The link between the attack on the PDI building by Soerjadi supporters and the mass rioting later in the day was also stressed during the last Human Rights Commission meeting. In the Commission's report, which is signed by Munawir Syadzali as its Chairman and Baharuddin Lopa as the Commission's Secretary General, the Commission concludes that the mass rioting was influenced by the attack on the PDI office by Soerjadi's supporters. "Because of this, the 200 Soerjadi supporters who attacked the office must be brought to trial" the report concludes.
Sadly, the wishes of the Human Rights Commission, Megawati and also perhaps of members of the general public such as the respondents to this survey, will not be realized. Soerjadi has indeed been called in for questioning by the police, but only as a witness and the authorities have no plan to try Soerjadi for his role as a trigger for the riots. And yet, strangely, as many as 124 of Megawati supporters who were guarding the PDI building when it was attacked are currently being tried at the Central Jakarta District Court accused of "wounding Soerjadi supporters". Such lack of balance can only be likely to increase the public's lack of trust in what the government does or says. "This is truly no longer a constitutional state" said a former member of the Supreme Advisory Council.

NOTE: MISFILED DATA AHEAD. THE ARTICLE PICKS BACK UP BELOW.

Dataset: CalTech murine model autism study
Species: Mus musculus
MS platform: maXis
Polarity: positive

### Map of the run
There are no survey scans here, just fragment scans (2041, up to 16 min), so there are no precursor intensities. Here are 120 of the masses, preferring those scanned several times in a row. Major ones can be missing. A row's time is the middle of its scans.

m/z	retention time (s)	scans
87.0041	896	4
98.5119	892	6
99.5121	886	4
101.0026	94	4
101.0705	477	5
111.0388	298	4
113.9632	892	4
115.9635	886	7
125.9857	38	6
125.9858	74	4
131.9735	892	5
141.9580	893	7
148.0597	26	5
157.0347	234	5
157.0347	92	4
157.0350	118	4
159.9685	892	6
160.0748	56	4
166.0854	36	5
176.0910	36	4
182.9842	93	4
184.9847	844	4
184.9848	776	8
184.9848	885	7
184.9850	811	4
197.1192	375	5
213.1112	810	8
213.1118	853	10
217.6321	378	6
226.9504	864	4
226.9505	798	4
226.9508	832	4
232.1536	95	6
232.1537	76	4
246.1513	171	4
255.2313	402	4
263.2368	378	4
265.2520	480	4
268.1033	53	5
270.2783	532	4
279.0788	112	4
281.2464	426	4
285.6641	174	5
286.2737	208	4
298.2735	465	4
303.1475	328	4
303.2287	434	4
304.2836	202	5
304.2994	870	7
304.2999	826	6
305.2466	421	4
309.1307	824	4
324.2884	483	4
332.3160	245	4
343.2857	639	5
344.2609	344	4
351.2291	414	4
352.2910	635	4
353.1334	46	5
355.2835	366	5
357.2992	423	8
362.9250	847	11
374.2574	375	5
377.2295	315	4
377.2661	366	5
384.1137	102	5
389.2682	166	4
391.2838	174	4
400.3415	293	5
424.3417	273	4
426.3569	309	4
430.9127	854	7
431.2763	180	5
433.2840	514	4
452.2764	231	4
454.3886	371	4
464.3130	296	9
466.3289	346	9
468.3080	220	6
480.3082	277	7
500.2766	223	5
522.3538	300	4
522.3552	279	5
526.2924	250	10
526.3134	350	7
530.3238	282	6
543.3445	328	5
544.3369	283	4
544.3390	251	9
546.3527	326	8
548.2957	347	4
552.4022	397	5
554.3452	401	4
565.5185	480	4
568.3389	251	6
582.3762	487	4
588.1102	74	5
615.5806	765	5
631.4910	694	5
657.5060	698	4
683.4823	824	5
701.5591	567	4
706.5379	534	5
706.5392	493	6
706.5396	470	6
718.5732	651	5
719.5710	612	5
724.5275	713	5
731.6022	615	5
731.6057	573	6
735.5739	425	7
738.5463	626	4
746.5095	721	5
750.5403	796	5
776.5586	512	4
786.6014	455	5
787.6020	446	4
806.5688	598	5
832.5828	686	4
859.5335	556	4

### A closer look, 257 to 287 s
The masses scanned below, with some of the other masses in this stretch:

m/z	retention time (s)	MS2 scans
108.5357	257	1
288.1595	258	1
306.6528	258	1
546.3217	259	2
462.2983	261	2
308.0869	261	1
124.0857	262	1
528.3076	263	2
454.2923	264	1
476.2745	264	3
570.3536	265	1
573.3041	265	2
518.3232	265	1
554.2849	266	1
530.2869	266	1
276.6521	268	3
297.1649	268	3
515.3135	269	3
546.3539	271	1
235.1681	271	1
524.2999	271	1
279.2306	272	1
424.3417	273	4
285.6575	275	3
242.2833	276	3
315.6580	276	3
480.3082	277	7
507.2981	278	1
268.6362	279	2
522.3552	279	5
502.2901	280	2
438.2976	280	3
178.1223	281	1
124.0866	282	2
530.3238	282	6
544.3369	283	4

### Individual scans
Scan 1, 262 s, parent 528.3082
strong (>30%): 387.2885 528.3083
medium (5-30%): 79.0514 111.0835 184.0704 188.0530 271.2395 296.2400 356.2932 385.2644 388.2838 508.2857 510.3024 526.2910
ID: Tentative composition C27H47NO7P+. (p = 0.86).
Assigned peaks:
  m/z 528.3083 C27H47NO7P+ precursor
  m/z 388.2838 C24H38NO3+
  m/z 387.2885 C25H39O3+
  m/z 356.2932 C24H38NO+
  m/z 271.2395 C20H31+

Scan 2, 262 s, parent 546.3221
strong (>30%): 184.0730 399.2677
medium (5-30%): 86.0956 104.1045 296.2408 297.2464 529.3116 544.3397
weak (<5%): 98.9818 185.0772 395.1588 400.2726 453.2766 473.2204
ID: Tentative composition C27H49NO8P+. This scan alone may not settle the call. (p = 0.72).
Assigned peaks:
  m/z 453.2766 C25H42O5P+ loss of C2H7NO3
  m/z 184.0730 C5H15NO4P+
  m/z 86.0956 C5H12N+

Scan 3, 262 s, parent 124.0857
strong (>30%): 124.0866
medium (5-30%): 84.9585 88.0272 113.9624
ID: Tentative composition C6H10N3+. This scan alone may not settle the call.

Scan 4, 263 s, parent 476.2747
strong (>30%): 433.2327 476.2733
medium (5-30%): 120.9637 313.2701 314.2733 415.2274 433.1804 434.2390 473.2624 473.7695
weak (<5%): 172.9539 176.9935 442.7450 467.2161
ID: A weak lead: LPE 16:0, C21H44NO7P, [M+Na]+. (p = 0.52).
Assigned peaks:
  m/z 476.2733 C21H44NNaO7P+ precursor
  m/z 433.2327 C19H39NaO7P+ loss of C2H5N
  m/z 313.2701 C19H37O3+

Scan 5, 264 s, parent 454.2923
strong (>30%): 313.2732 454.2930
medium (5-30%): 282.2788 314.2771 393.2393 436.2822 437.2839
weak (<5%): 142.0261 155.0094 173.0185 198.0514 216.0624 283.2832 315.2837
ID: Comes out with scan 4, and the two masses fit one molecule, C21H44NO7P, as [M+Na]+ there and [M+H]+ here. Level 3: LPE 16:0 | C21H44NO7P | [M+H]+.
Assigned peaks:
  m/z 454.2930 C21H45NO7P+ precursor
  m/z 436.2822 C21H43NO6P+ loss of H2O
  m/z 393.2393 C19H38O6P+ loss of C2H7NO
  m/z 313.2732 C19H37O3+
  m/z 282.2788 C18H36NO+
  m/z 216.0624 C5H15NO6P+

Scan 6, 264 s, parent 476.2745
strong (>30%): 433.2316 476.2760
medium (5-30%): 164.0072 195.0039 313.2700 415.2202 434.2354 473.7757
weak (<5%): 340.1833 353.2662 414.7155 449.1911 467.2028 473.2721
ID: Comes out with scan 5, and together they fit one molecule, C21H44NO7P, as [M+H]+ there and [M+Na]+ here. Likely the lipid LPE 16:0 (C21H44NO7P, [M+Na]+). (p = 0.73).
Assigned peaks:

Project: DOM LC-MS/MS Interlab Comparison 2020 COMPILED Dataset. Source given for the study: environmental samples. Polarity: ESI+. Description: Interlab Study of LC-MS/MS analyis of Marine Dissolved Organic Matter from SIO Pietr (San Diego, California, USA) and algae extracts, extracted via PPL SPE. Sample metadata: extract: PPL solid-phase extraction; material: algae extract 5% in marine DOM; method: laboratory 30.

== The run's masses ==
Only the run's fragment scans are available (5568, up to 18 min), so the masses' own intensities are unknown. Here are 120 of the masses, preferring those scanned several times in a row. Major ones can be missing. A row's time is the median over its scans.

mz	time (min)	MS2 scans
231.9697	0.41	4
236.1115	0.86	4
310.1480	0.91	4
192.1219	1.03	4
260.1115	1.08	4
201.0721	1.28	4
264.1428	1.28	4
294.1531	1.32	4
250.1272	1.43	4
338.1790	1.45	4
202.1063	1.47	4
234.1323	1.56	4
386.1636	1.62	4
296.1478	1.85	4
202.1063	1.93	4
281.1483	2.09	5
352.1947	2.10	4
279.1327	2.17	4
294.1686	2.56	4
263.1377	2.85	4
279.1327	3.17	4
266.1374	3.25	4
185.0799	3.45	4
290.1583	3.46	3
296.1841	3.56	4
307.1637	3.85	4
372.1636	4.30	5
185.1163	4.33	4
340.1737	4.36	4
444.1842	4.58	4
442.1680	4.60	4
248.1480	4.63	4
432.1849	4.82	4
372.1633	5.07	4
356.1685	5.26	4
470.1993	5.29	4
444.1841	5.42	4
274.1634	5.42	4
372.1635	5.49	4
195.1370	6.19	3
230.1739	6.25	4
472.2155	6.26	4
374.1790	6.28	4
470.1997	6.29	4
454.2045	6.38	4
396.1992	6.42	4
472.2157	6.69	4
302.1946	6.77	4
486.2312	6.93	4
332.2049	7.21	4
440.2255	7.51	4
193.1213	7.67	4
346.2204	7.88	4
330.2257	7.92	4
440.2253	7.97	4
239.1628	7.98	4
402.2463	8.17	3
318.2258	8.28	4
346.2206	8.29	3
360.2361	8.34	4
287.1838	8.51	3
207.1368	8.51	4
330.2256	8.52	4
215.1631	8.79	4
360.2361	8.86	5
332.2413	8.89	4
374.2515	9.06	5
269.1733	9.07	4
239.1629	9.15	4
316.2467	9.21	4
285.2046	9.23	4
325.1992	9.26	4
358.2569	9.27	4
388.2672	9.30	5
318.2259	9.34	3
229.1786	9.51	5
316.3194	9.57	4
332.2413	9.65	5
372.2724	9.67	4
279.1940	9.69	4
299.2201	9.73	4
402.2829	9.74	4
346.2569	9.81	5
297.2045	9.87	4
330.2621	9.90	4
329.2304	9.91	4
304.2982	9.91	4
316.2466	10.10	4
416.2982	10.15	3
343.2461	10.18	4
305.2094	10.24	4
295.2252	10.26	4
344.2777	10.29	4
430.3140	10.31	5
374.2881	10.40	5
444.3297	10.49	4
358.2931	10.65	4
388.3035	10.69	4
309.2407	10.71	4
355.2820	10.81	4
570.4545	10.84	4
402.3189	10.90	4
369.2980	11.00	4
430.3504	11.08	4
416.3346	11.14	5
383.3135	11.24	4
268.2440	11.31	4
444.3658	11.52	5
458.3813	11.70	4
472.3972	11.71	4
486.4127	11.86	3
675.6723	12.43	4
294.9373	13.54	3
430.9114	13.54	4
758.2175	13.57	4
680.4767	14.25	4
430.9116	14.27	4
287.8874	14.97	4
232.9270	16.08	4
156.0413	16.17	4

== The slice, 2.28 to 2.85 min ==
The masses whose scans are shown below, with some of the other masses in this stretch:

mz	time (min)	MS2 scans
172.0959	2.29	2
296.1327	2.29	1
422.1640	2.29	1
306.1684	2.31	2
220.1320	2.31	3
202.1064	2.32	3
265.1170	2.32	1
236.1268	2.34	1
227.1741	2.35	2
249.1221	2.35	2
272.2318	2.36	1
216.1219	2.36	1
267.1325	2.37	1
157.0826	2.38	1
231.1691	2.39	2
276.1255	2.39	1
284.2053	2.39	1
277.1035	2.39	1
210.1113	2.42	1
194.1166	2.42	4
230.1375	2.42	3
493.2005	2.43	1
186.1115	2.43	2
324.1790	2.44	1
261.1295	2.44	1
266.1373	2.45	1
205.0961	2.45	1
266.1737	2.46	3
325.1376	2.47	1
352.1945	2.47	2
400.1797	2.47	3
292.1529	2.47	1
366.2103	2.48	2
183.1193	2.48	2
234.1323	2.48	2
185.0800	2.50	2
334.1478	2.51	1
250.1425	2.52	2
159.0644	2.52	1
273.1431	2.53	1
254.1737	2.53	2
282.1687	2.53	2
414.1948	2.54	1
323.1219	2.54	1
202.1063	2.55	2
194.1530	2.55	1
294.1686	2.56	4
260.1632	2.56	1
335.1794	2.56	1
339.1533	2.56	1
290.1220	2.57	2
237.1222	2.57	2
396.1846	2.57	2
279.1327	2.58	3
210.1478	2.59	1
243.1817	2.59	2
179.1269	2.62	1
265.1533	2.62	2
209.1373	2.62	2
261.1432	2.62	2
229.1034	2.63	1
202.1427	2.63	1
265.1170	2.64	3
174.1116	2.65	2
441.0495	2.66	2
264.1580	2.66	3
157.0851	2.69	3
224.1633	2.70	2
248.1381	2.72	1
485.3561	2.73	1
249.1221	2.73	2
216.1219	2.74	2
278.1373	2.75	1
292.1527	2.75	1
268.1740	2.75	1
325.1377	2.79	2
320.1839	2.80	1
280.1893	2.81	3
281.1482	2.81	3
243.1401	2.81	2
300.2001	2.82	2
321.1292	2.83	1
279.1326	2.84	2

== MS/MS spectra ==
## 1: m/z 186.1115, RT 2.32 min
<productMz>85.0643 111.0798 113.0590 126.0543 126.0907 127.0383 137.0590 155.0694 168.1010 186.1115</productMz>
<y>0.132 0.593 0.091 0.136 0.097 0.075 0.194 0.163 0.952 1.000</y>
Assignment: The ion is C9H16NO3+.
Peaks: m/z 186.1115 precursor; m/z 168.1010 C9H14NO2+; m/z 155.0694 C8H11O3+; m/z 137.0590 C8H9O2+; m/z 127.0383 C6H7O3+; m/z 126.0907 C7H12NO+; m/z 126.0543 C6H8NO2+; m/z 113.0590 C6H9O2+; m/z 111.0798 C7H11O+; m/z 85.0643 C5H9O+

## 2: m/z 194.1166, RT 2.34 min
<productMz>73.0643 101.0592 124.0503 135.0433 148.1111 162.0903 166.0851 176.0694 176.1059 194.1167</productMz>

In the midst of the incessant persecution of the PRD it turns out that 76% of respondents believe in an alternative cause for the 27 July Incident. As many as 15% of respondents acknowledged that they did not know the reason for the events, or were unwilling to reply. This is a higher percentage than those who believe that the PRD was the mastermind behind the 27 July Incident. Apparently a significant number of respondents were "afraid" to talk honestly about the events. The survey process proved the widespread anxiety. Out of every five people who were telephoned, on average only one was prepared to take part. Meaning that to get 100 respondents it was necessary to contact around 500 people.